The Key Factors In Determination of A Personal Injury’s Value
Insurers give their closest attention to 2 factors, when working to determine the value of a given claimant’s personal injury. Those factors are the type and extent of the injury. The degree of an injury’s seriousness represents its extent.
Insurance companies look at the amount of money a claimant has spent on having injuries assessed and treated.
The assessment allows for identification of the injury’s type. Insurers link different types to different levels of pain. Separations, dislocations, torn ligaments, torn cartilage and injured vertebrae are known to produce a great deal of pain. Claimants that hope to convince an insurance company that their pains have come from a different type of damage need to produce convincing evidence. That is why personal injury lawyers in Fontana encourage each of their clients to keep a journal or a diary.
Proving any one injury’s severity requires an understanding of how to obtain the most convincing evidence.
When soft tissue has been damaged, the only measure of the injury’s severity comes from a description of the resulting pain. Damage to muscles and connective tissues (ligaments and tendons) produces any of the various soft tissue injuries.
Hard injuries have more convincing evidence. Wounds, broken bones, head injuries, and damage to tissues in the neck or back qualify as “hard,” and usually get indentified with relative ease. The existence on a victim’s body of a hard injury increases the value of the victim’s case, regardless of all the associated conditions.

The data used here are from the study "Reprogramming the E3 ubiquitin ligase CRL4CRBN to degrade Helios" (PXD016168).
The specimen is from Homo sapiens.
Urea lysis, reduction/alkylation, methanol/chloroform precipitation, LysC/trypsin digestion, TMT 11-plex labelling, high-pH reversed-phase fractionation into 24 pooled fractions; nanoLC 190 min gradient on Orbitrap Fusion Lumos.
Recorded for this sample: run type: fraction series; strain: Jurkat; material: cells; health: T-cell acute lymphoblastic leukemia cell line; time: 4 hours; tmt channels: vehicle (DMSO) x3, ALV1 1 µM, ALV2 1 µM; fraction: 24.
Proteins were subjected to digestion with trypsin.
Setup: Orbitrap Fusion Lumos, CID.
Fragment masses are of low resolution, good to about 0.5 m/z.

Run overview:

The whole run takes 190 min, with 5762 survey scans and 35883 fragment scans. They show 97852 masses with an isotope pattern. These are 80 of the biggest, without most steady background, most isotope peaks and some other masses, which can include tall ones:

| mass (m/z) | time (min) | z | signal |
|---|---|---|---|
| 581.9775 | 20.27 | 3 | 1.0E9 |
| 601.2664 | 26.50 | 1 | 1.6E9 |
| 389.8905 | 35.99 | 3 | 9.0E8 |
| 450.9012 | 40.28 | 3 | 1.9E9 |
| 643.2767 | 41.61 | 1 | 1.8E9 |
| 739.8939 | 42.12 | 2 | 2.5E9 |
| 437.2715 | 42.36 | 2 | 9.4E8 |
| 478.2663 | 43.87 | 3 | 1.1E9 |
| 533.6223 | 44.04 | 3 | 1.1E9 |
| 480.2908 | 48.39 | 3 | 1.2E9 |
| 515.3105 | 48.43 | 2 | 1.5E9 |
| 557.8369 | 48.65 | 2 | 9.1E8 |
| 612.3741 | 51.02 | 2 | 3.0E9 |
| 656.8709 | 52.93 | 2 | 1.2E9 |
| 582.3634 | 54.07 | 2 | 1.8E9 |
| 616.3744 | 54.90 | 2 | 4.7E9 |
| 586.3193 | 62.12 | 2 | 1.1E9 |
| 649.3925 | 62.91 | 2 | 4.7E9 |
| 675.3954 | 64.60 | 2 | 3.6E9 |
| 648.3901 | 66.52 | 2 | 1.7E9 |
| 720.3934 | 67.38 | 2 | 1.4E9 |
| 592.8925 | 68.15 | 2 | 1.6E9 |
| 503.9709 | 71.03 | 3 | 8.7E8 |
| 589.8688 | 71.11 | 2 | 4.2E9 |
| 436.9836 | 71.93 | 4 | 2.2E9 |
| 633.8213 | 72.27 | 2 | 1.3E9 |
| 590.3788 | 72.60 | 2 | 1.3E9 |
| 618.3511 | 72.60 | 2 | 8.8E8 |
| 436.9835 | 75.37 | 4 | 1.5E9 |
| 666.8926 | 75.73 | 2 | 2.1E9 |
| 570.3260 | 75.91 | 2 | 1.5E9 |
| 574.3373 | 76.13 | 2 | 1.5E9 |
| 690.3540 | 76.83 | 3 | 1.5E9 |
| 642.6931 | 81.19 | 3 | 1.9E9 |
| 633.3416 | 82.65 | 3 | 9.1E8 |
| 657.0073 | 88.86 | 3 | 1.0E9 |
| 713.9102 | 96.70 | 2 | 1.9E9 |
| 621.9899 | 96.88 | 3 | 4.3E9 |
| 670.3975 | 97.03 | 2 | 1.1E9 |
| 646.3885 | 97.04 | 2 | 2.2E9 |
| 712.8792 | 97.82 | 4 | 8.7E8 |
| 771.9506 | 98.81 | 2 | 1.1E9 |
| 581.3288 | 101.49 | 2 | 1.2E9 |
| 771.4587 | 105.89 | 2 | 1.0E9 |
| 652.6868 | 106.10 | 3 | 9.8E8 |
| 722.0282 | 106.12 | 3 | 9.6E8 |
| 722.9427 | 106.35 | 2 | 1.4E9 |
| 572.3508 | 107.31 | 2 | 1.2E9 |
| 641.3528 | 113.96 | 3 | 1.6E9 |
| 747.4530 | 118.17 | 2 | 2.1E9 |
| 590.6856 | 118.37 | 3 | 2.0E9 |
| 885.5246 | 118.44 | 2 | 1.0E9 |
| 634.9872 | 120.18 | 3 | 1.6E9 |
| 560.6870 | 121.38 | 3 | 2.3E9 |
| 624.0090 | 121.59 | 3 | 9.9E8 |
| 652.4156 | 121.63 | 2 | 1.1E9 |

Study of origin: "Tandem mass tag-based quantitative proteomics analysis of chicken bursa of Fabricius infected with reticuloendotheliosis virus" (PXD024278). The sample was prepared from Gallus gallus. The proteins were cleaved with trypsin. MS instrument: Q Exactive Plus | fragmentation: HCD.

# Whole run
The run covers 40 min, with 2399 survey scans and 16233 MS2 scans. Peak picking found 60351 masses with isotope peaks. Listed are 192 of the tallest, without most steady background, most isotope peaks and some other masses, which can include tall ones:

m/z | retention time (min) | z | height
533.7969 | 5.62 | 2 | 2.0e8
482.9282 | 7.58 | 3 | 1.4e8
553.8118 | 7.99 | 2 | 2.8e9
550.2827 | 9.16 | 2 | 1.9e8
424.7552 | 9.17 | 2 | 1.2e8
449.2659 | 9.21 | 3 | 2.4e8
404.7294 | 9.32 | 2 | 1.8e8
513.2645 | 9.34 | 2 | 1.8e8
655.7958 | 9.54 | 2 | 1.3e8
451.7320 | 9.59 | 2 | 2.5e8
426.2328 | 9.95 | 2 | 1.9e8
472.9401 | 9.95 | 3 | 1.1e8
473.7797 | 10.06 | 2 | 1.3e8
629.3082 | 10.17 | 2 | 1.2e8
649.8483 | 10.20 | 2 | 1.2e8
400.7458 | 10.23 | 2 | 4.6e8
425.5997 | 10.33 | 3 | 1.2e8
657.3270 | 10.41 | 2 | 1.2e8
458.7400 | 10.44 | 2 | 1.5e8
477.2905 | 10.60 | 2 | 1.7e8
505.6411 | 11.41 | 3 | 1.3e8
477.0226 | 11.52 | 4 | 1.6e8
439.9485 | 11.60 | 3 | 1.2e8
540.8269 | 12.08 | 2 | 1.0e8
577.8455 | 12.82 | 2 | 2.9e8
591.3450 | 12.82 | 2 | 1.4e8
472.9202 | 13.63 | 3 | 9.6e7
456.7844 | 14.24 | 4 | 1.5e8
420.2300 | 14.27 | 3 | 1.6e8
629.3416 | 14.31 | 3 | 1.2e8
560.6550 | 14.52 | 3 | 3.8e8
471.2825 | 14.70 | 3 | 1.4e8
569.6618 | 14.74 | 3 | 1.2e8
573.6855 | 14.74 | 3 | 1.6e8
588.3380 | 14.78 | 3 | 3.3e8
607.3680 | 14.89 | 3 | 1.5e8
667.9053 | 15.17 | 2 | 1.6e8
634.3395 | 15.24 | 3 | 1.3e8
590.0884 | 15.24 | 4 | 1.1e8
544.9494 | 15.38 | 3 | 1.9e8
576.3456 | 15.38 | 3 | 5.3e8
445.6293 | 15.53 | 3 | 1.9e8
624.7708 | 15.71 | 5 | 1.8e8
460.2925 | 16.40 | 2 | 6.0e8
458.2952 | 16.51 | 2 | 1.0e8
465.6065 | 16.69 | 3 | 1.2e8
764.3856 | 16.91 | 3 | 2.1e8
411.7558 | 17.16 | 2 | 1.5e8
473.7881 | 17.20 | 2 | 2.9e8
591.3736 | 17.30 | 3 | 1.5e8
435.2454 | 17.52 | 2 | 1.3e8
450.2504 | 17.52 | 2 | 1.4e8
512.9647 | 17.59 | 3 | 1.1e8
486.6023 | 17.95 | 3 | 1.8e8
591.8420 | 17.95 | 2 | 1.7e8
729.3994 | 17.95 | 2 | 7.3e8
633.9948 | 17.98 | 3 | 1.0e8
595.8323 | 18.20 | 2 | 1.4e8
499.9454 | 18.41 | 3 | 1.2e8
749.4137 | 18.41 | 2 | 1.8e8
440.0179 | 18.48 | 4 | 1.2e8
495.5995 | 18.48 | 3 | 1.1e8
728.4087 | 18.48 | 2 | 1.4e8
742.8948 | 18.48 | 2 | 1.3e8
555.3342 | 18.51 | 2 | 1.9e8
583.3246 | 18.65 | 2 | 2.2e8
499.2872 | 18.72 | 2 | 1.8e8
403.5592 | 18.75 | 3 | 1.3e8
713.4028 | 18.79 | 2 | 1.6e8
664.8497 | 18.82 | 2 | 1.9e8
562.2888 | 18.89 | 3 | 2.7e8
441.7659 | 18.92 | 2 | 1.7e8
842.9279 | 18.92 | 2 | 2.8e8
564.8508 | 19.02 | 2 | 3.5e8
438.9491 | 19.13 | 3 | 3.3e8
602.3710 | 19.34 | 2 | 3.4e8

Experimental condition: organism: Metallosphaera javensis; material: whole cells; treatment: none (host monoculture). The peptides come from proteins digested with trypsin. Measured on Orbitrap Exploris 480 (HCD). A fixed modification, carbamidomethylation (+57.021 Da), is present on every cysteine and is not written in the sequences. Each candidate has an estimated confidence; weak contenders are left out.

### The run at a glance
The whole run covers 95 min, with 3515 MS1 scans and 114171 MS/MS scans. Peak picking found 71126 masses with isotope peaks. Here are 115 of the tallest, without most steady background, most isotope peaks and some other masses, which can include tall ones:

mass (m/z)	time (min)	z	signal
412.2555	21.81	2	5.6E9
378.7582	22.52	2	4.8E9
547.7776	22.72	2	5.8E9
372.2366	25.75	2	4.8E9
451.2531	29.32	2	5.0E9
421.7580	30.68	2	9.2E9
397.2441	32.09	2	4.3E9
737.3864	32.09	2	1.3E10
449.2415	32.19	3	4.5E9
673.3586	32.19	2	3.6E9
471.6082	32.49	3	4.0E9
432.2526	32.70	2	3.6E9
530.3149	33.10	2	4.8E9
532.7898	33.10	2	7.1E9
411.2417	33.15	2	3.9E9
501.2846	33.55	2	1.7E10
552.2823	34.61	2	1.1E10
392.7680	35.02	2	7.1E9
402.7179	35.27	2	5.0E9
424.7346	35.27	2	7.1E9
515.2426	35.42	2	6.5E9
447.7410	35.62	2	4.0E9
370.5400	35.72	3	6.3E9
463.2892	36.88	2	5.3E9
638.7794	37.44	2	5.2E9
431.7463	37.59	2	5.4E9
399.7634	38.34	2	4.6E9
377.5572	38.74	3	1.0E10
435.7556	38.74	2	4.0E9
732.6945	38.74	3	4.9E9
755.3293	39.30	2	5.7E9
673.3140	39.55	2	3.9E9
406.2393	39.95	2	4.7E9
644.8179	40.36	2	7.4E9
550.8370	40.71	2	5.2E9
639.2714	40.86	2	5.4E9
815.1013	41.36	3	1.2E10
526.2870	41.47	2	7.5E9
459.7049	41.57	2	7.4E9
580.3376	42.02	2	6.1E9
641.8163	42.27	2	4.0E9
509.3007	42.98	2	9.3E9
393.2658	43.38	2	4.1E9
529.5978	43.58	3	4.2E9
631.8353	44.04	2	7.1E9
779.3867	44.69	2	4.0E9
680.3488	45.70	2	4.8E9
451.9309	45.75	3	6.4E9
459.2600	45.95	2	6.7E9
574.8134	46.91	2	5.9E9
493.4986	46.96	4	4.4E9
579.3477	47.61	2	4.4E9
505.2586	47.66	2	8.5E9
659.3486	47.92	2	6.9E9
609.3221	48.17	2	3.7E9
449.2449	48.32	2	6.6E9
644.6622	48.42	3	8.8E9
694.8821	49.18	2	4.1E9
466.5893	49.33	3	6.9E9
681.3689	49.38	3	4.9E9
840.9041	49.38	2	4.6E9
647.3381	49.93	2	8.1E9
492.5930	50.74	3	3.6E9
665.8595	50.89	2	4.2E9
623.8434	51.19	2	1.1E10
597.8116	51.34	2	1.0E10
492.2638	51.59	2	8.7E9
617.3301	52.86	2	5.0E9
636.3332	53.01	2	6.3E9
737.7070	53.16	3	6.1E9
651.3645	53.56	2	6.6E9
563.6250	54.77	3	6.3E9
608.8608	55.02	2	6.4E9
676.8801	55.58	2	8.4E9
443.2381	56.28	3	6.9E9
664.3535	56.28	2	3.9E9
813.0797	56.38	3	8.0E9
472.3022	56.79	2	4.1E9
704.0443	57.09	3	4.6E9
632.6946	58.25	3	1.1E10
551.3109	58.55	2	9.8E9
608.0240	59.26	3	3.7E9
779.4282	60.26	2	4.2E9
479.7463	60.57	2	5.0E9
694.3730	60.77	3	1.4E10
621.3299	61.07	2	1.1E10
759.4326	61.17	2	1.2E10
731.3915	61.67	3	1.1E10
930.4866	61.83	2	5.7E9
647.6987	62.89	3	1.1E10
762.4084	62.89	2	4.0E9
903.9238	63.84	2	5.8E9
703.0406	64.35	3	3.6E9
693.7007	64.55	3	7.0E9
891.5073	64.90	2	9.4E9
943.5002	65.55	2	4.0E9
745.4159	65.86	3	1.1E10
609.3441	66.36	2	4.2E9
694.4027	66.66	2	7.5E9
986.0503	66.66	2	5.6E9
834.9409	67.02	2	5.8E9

Not all damage to the head can be noted by an initial examination of an accident victim. Victims can highlight the possible existence of such a problem by mentioning any period of disorientation that developed within minutes of the injury-causing collision.
How does a determination by the insurance company translate the existence of good evidence into a noteworthy value for any given case?
Insurers’ approach to that challenge relies on utilization of a multiplier. The size of that multiplier normally varies between 1.5 and 5, although it can go as high as 10. When a claimant’s medical problem gets classified as “serious,” then the insurance company uses a larger multiplier.
The insurance company uses a formula that allows calculation of a product. That product gets calculated by using the multiplier as one factor in a multiplication step. The other factor is the sum for all of a given claimant’s medical bills.
Once that product has been obtained, it gets added to the damage created by a loss of property. The resulting sum provides the insurance company with the estimated value for a particular case. The company’s adjuster might propose that estimate, when he or she must introduce some figure in an initial bid, made in response to the demand letter.